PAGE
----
Launching a brand new website, redesigning, or moving a site onto a new content management system (CMS) can be extremely exciting time for a brand. After all the hard work, you’re excited to unveil the finished product; however, before you pop the champagne you have to ensure that your site is error free and functional.
A quality website is all about the details. So, here are some web development tips and processes to ensure you’ve got everything prepared before the launch.
- Have a checklist
Whether you are the designer, developer or content writer of this website, each of you have the role to check each every element of the site to avoid any glitches or errors. Launching a website can be exciting and at the same time a daunting task. So make sure you have a pre-launch checklist of the things to test thoroughly.
Here are the elements that needed to be included in the checklist:
- For the content writer:
- Spelling, grammar, punctuation
- For the Web Designer:
- Site speed
- Mobile friendliness
- Color and Fonts
- For the Web Developer:
- Cross Browser & Responsive Checks
- Live URLs
- 404 Pages
- Test everything.
Once your website has been built, the absolute first thing you must do is to go through each features and verify that everything is working well with all the different browsers and devices. Think of any website you build as a demonstration to the quality of work and level of professionalism that others can expect of you. Can you imagine a website on live that is not yet ready, it could potentially affect the website’s credibility and authority, and your reputation. Ensuring that your website has passed a complete test will help maintain and even enhance your reputation.
- Get people to check it over.
Let your colleagues, client, your boss, or whoever the website owner and admin to look over the website and use it to test it for you before launch. Get their valued feedback to check for common bugs and take a look at things from a more examination of the website.
Every element of it will need to be checked for usability, visual appearance and readability. Get them to use the website and complete a few tasks that a user would come to your website to do such as:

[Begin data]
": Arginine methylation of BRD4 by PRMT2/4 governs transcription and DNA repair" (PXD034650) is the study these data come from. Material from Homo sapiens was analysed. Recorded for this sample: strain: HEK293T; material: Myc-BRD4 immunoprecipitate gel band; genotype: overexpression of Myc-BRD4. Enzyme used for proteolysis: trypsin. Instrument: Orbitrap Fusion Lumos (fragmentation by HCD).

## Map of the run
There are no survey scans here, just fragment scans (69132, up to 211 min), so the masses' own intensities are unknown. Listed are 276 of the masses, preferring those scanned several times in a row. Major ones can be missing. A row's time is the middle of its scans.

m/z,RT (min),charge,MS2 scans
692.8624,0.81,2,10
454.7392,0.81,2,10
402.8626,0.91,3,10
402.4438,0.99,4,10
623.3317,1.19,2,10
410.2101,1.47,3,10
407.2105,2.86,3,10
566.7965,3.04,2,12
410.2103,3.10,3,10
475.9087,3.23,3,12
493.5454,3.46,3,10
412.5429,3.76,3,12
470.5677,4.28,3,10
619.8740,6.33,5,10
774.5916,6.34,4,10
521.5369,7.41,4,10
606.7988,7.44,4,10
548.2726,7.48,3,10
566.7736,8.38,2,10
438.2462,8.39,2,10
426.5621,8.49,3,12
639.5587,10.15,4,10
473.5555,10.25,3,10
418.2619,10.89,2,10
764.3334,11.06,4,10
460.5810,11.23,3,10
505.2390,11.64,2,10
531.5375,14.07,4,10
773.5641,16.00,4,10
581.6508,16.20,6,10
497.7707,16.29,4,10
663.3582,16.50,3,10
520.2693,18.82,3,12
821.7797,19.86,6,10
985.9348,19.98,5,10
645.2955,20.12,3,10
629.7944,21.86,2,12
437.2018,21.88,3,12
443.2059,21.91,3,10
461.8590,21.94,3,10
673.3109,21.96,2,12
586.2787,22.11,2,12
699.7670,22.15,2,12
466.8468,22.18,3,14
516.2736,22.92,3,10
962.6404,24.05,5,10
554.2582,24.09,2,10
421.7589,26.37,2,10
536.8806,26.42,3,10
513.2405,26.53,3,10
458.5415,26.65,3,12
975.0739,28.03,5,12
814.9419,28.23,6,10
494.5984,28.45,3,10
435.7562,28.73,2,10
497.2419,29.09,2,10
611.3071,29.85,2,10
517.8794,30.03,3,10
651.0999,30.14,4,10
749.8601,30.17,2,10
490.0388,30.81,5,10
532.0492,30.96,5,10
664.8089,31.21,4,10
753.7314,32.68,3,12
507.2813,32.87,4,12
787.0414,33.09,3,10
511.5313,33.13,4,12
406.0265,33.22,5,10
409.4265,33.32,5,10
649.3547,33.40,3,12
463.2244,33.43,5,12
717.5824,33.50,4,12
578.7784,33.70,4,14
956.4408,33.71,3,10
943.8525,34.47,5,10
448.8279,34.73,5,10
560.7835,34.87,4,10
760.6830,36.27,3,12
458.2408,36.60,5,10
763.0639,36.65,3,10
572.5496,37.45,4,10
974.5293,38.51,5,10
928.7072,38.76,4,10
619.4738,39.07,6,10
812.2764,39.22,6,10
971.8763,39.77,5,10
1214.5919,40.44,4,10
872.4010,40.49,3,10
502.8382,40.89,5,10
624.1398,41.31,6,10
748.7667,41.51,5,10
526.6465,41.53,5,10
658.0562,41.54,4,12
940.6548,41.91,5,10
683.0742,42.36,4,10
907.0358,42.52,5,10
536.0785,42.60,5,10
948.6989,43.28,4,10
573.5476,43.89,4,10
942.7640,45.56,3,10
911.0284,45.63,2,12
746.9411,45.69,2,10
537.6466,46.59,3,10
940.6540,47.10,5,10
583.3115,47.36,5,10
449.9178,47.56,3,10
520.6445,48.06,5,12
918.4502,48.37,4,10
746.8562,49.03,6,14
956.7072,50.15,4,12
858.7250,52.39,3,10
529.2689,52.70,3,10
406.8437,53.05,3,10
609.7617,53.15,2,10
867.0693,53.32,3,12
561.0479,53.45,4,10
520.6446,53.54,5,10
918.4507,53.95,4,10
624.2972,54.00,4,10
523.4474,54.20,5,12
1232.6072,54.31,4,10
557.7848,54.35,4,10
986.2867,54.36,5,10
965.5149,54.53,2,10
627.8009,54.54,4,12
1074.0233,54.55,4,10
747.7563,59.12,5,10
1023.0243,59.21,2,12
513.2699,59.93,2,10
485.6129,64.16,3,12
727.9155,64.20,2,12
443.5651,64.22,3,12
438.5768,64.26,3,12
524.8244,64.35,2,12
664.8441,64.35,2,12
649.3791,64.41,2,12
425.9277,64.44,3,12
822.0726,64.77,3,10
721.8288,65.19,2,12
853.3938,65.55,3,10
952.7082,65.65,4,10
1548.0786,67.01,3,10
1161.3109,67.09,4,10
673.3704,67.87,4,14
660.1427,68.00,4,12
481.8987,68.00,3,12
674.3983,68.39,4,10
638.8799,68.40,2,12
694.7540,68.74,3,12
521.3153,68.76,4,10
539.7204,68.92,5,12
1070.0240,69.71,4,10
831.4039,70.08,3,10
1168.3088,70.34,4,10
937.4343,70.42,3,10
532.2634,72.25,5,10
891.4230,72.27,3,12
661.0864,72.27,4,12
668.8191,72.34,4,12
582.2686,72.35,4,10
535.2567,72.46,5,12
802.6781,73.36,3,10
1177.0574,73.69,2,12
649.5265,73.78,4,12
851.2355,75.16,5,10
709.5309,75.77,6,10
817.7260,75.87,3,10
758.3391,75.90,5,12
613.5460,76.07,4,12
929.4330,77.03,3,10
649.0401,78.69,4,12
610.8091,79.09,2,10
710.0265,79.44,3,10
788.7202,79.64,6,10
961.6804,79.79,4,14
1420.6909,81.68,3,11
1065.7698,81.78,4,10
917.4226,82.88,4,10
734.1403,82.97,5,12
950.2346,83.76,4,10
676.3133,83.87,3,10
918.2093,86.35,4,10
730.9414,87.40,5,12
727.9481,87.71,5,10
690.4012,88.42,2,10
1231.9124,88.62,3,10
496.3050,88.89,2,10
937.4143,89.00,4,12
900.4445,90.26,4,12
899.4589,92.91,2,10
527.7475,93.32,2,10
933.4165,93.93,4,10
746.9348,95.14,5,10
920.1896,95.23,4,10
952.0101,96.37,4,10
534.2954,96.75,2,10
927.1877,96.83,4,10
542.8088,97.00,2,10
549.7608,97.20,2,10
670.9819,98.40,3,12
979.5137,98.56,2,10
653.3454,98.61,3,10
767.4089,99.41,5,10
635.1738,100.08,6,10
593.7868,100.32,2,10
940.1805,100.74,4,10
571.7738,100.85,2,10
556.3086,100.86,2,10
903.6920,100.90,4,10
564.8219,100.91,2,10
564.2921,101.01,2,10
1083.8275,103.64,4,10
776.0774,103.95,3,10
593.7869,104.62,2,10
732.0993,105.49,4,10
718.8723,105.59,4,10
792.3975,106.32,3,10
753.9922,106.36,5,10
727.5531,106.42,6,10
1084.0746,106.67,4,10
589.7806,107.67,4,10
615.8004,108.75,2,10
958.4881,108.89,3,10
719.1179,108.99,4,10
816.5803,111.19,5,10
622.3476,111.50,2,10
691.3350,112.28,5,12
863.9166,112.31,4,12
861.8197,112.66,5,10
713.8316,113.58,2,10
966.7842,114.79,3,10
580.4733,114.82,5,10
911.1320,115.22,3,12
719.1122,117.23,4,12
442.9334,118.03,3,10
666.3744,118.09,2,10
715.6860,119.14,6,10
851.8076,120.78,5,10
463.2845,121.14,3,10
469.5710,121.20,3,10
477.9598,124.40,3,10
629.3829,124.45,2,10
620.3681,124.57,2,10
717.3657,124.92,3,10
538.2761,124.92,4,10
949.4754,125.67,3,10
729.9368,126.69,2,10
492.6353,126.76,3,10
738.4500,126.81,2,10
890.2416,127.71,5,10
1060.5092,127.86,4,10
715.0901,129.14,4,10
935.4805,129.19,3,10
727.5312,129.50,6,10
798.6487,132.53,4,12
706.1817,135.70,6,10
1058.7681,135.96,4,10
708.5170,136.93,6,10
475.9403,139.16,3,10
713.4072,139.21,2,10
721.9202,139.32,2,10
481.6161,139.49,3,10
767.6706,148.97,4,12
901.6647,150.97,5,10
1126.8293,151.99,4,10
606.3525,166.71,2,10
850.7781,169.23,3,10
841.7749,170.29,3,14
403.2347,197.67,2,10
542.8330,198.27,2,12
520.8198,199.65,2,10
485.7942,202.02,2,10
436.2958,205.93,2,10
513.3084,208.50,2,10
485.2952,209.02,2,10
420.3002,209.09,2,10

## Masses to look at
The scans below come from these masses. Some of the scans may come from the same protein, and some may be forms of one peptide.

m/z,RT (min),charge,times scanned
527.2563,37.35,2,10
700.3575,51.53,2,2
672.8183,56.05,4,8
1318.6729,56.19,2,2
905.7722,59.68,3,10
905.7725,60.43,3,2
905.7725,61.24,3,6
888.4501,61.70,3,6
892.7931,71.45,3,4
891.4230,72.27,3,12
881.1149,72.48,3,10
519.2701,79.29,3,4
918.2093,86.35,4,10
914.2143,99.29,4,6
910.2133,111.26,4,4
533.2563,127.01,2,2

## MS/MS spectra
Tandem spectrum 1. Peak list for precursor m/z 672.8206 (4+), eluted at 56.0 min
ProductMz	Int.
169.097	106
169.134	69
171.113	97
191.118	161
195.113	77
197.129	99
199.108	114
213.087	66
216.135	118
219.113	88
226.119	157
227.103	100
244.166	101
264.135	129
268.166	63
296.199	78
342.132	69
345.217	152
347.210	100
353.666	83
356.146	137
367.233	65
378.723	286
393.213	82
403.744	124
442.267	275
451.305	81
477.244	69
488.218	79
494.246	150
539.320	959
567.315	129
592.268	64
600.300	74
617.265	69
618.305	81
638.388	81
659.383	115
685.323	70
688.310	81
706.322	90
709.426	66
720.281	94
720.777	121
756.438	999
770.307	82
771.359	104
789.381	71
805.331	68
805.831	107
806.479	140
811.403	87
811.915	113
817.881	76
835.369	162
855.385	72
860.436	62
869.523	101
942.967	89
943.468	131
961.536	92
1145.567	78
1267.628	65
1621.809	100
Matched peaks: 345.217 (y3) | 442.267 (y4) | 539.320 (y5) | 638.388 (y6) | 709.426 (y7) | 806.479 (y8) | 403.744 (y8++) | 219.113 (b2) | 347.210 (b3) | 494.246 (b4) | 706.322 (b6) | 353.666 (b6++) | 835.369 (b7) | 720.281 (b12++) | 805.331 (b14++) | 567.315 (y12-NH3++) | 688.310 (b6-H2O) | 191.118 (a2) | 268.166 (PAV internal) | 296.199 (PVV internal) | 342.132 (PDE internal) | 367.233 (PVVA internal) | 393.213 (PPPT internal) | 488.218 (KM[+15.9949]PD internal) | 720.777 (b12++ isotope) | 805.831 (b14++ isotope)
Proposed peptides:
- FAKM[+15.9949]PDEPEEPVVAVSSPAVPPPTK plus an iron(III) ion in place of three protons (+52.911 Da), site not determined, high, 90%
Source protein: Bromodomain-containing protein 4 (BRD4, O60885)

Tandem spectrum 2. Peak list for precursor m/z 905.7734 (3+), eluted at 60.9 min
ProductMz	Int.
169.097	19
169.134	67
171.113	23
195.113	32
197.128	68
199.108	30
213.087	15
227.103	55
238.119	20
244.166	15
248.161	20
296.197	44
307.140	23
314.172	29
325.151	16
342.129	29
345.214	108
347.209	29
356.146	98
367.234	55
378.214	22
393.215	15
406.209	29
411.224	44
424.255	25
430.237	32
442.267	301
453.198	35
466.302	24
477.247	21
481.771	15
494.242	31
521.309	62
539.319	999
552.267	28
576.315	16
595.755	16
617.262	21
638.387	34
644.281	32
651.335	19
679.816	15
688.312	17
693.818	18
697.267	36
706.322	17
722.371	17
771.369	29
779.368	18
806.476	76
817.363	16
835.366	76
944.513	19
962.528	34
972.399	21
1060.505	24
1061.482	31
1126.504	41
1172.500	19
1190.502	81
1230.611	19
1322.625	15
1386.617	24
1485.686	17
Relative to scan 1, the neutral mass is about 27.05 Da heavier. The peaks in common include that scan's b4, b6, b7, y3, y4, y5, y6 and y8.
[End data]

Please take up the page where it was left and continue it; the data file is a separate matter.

- Contact info
- Social media
- Navigation bar
- Header/footer strips
- And more
This will not only help you to see any glitches but also to ensure that your design is easy to use. You don’t want your user experience to be interrupted by broken links or forms that are not working if you can prevent it.
- Review changes before the launch
After all the tests are done, review the changes and take a detailed look at your website before applying all the changes.
- Back up your site
Before launching a site, backing up your site is an important step to prevent any loss of data or files. There are few things more painful than knowing that all of your precious files have been lost forever because they haven’t gone through the backup process.
If your website is already on live, there is always the chance that it may become compromised. Making sure your site is secure and backed up is the only real way to protect your site from any malware attempts against the site, ensuring that copies of the website are being created and stored regularly. You’ve worked hard on your website (and your brand) – so it’s important to take the time to protect it!
On the day of the website launch, even after following these steps, there will still be small things that could go wrong – that is a fact of life in the world of development – so be ready to fix them as quickly as possible. Then, announce your website to the world via email, social media and your blog. Remember to resubmit your XML sitemap to all major search engines once you’re done, too — the website should continuously grow and evolve over time.
Creating a website is a major undertaking; so make yourself a to-do list and keep it handy to check over before making any website live. These are the best ways to make ensure that the launch of your or your client’s site goes smoothly.
We hope this tips will help you on your website project. You can probably share this if you know someone working a website to save them some of that pain.